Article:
Beekeeping and the Law
New Zealand beekeepers have a number of legal obligations that must be met regarding American foulbrood disease. These are outlined in Appendix 1.
In summary, the most important of these obligations are:
- Only keep bees in moveable frame hives Section 11 (Biosecurity order 1998 Appendix 1)
- Keep access to apiary sites clear from obstruction
- Do not feed drugs or substances that mask, obscure or conceal the symptoms of AFB
- Do not keep beehives more than 30 days in a place other than a registered apiary
- Register all apiaries with the Management Agency
- Mark all apiaries with the beekeeper registration code
- Change registration numbers only by the beekeeper who has the code assigned to them, unless permission to do so is provided by the management agency
- Remove all identification codes when transferring the ownership of the hives
- Where a case of AFB is found, the owner of the hives must report to the Management Agency within seven days of becoming aware of the case
- Complete an Annual Disease Return by 1 June each year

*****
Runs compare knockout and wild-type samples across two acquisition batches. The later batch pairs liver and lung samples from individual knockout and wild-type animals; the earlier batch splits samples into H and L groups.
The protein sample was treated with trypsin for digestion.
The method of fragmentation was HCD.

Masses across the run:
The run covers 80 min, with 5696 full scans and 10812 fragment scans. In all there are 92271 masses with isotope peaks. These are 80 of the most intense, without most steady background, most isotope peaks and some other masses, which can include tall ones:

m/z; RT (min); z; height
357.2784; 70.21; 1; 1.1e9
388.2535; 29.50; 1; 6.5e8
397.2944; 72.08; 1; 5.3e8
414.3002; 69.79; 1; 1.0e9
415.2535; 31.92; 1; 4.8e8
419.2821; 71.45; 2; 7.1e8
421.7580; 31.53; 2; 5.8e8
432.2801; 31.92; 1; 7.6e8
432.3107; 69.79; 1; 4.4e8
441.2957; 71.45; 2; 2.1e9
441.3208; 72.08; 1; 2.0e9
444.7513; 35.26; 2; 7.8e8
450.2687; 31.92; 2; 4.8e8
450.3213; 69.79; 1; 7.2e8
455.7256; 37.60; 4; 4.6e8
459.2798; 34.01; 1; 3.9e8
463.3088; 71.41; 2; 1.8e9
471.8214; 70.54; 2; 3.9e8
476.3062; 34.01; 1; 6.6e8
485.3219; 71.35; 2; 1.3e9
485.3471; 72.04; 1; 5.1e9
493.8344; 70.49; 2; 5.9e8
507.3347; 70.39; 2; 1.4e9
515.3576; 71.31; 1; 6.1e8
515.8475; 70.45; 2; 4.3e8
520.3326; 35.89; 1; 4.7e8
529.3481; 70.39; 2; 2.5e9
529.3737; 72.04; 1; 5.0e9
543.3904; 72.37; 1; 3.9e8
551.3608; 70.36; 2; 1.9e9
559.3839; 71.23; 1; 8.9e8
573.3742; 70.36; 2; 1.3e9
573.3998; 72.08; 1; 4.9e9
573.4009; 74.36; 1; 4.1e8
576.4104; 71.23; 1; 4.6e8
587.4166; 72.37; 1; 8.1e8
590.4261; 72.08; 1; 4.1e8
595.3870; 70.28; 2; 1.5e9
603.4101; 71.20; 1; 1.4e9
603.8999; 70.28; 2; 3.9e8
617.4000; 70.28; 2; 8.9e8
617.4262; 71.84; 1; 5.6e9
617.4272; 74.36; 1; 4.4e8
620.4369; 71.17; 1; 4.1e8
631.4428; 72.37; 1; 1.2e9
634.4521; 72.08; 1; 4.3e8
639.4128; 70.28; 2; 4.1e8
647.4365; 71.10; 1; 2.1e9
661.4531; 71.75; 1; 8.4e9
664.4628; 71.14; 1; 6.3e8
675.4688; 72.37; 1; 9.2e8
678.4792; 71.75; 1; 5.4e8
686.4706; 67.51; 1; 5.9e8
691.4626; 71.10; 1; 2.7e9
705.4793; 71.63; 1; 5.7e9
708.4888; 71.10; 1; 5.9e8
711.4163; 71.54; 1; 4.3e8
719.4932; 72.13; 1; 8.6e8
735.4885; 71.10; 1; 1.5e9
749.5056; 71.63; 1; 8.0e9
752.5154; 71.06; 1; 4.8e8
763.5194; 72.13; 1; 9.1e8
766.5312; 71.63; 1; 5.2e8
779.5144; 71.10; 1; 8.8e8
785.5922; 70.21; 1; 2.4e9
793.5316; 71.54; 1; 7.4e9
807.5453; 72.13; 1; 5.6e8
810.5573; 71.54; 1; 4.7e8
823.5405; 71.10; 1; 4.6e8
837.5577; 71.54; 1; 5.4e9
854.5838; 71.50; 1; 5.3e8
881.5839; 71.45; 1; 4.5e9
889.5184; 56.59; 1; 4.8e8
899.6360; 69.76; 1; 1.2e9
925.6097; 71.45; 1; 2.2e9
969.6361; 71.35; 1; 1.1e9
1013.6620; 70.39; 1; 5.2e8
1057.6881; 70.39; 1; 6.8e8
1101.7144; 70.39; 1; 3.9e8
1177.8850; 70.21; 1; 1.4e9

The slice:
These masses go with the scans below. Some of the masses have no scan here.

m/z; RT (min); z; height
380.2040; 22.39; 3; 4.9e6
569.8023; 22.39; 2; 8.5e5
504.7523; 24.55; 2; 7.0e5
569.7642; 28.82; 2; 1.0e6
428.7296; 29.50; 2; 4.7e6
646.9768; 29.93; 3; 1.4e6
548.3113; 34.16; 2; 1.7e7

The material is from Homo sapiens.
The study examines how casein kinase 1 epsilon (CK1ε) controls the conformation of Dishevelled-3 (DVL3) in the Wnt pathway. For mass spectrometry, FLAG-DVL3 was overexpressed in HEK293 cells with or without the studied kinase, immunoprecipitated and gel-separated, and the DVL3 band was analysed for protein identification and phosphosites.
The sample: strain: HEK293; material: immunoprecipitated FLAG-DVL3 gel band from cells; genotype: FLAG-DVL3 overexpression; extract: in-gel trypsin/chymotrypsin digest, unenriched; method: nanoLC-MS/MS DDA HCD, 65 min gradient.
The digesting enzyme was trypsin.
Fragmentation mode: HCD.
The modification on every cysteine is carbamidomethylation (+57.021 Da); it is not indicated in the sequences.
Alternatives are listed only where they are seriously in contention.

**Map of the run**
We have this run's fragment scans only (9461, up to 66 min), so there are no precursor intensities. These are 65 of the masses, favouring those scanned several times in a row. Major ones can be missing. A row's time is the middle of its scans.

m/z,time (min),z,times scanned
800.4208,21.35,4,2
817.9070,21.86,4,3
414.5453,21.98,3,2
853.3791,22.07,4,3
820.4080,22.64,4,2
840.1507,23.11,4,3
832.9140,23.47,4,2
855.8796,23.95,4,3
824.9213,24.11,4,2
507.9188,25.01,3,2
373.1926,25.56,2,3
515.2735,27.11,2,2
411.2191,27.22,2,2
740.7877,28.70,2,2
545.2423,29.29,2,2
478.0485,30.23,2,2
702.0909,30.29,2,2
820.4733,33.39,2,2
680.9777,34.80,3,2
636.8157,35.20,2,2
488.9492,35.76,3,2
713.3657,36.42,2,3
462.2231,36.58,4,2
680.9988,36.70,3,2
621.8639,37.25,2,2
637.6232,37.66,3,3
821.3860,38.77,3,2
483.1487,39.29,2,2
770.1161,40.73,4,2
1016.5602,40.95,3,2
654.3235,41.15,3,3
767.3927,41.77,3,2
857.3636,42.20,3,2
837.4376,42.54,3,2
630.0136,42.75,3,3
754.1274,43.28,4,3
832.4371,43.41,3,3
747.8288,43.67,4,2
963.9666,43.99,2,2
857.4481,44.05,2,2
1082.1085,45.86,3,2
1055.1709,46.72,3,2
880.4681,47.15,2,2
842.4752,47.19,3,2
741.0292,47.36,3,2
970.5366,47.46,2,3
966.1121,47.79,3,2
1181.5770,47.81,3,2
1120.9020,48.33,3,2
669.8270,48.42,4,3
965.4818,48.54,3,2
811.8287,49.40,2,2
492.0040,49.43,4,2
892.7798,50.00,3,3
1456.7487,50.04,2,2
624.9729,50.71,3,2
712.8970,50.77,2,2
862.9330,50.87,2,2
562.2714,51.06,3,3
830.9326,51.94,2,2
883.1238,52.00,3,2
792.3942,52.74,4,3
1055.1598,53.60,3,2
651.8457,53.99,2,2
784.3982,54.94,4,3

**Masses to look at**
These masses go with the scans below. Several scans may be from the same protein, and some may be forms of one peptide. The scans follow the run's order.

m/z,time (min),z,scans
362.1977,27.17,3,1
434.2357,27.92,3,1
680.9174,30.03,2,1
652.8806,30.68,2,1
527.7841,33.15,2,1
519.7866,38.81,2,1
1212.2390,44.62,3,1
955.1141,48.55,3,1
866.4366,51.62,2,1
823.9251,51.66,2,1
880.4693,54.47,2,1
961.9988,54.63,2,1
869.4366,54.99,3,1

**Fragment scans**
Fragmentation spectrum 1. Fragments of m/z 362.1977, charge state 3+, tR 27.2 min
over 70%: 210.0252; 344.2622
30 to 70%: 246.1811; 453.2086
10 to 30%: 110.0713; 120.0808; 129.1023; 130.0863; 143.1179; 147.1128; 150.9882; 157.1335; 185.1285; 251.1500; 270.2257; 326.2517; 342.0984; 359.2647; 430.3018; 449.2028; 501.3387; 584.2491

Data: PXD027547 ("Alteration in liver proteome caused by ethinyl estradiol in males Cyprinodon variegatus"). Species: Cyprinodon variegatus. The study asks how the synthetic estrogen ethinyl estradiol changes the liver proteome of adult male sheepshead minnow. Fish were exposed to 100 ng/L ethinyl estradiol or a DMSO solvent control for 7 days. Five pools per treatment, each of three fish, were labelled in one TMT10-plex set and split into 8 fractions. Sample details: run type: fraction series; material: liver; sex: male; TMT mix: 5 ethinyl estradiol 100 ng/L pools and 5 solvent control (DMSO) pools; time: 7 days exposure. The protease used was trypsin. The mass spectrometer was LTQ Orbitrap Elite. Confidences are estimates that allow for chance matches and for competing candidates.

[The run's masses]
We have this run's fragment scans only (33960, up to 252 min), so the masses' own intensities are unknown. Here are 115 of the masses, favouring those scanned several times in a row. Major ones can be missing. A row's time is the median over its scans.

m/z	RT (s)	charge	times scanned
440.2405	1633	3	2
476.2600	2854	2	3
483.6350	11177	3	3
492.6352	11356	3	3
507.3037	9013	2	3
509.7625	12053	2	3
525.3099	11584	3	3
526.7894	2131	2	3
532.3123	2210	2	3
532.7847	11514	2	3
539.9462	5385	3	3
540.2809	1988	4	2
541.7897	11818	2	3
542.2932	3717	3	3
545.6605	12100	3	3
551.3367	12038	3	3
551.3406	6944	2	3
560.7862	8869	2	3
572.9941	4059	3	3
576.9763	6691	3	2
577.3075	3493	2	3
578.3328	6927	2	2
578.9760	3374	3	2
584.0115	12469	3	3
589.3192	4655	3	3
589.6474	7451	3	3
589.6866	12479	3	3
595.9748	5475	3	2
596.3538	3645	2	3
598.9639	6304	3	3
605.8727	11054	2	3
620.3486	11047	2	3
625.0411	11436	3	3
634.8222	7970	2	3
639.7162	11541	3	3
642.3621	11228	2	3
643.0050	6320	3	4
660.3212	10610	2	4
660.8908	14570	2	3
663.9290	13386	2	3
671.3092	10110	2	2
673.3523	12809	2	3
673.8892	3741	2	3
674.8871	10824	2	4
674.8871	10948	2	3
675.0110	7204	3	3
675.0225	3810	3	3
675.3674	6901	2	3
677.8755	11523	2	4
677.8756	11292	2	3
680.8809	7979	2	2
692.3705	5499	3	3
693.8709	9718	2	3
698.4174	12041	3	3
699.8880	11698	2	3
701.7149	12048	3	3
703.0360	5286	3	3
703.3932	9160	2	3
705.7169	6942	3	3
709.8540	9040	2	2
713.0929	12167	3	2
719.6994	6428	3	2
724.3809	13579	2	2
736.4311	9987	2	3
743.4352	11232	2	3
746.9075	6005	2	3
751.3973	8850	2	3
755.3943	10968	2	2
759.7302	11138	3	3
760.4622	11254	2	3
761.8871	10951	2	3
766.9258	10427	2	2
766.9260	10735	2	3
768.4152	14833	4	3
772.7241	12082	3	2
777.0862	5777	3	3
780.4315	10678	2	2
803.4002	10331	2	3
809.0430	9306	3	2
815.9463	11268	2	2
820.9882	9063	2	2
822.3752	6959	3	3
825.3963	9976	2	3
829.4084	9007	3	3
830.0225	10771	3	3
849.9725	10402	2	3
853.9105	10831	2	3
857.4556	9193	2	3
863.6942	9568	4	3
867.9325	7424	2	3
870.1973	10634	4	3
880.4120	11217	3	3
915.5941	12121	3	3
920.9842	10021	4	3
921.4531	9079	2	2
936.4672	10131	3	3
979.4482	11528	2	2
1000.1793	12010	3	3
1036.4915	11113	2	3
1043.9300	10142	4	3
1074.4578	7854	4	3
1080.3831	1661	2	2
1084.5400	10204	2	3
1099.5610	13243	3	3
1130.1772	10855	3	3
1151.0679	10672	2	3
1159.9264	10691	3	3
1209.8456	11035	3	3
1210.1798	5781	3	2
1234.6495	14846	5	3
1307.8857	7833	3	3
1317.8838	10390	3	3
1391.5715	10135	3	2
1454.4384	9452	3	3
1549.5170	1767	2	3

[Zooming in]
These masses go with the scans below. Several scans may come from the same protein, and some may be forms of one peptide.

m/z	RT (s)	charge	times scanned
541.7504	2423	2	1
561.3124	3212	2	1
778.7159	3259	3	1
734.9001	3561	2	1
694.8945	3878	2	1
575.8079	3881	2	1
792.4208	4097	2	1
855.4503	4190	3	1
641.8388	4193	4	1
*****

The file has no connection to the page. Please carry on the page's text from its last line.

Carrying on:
- Destroy equipment and bees associated with a case of AFB within seven days
- Do not deal with or transfer ownership of material associated with a case of AFB
- Sterilise beekeeping equipment only by approved methods
- Ensure hives are inspected for AFB by an approved beekeeper with a DECA provided to the Management Agency by 30 November (unless there is a certificate of inspection exemption)
Under certain conditions there are some exemptions for these obligations.
How well do you know what you need to know about AFB and beekeeping? Take our short quiz and find out.
Our videos cover everything from your legal obligations to how to recognise AFB, collecting cell and bee samples and more.
There’s a lot of good information here, telling you everything you need to know about recognising AFB: the visual symptoms, smell of AFB and more.
New Zealand beekeepers have a number of legal obligations that must be met regarding AFB disease. Read the shortened list in summary, here.
Most hives become infected because bees, honey or equipment have been put into a hive from another hive that is infected with AFB. Lower your chances of an AFB infection by reading this section.
Find out when the next AFB Recognition and Competency Courses, or Refresher Courses are available. These are held throughout the year in various New Zealand locations across the South Island and North Island.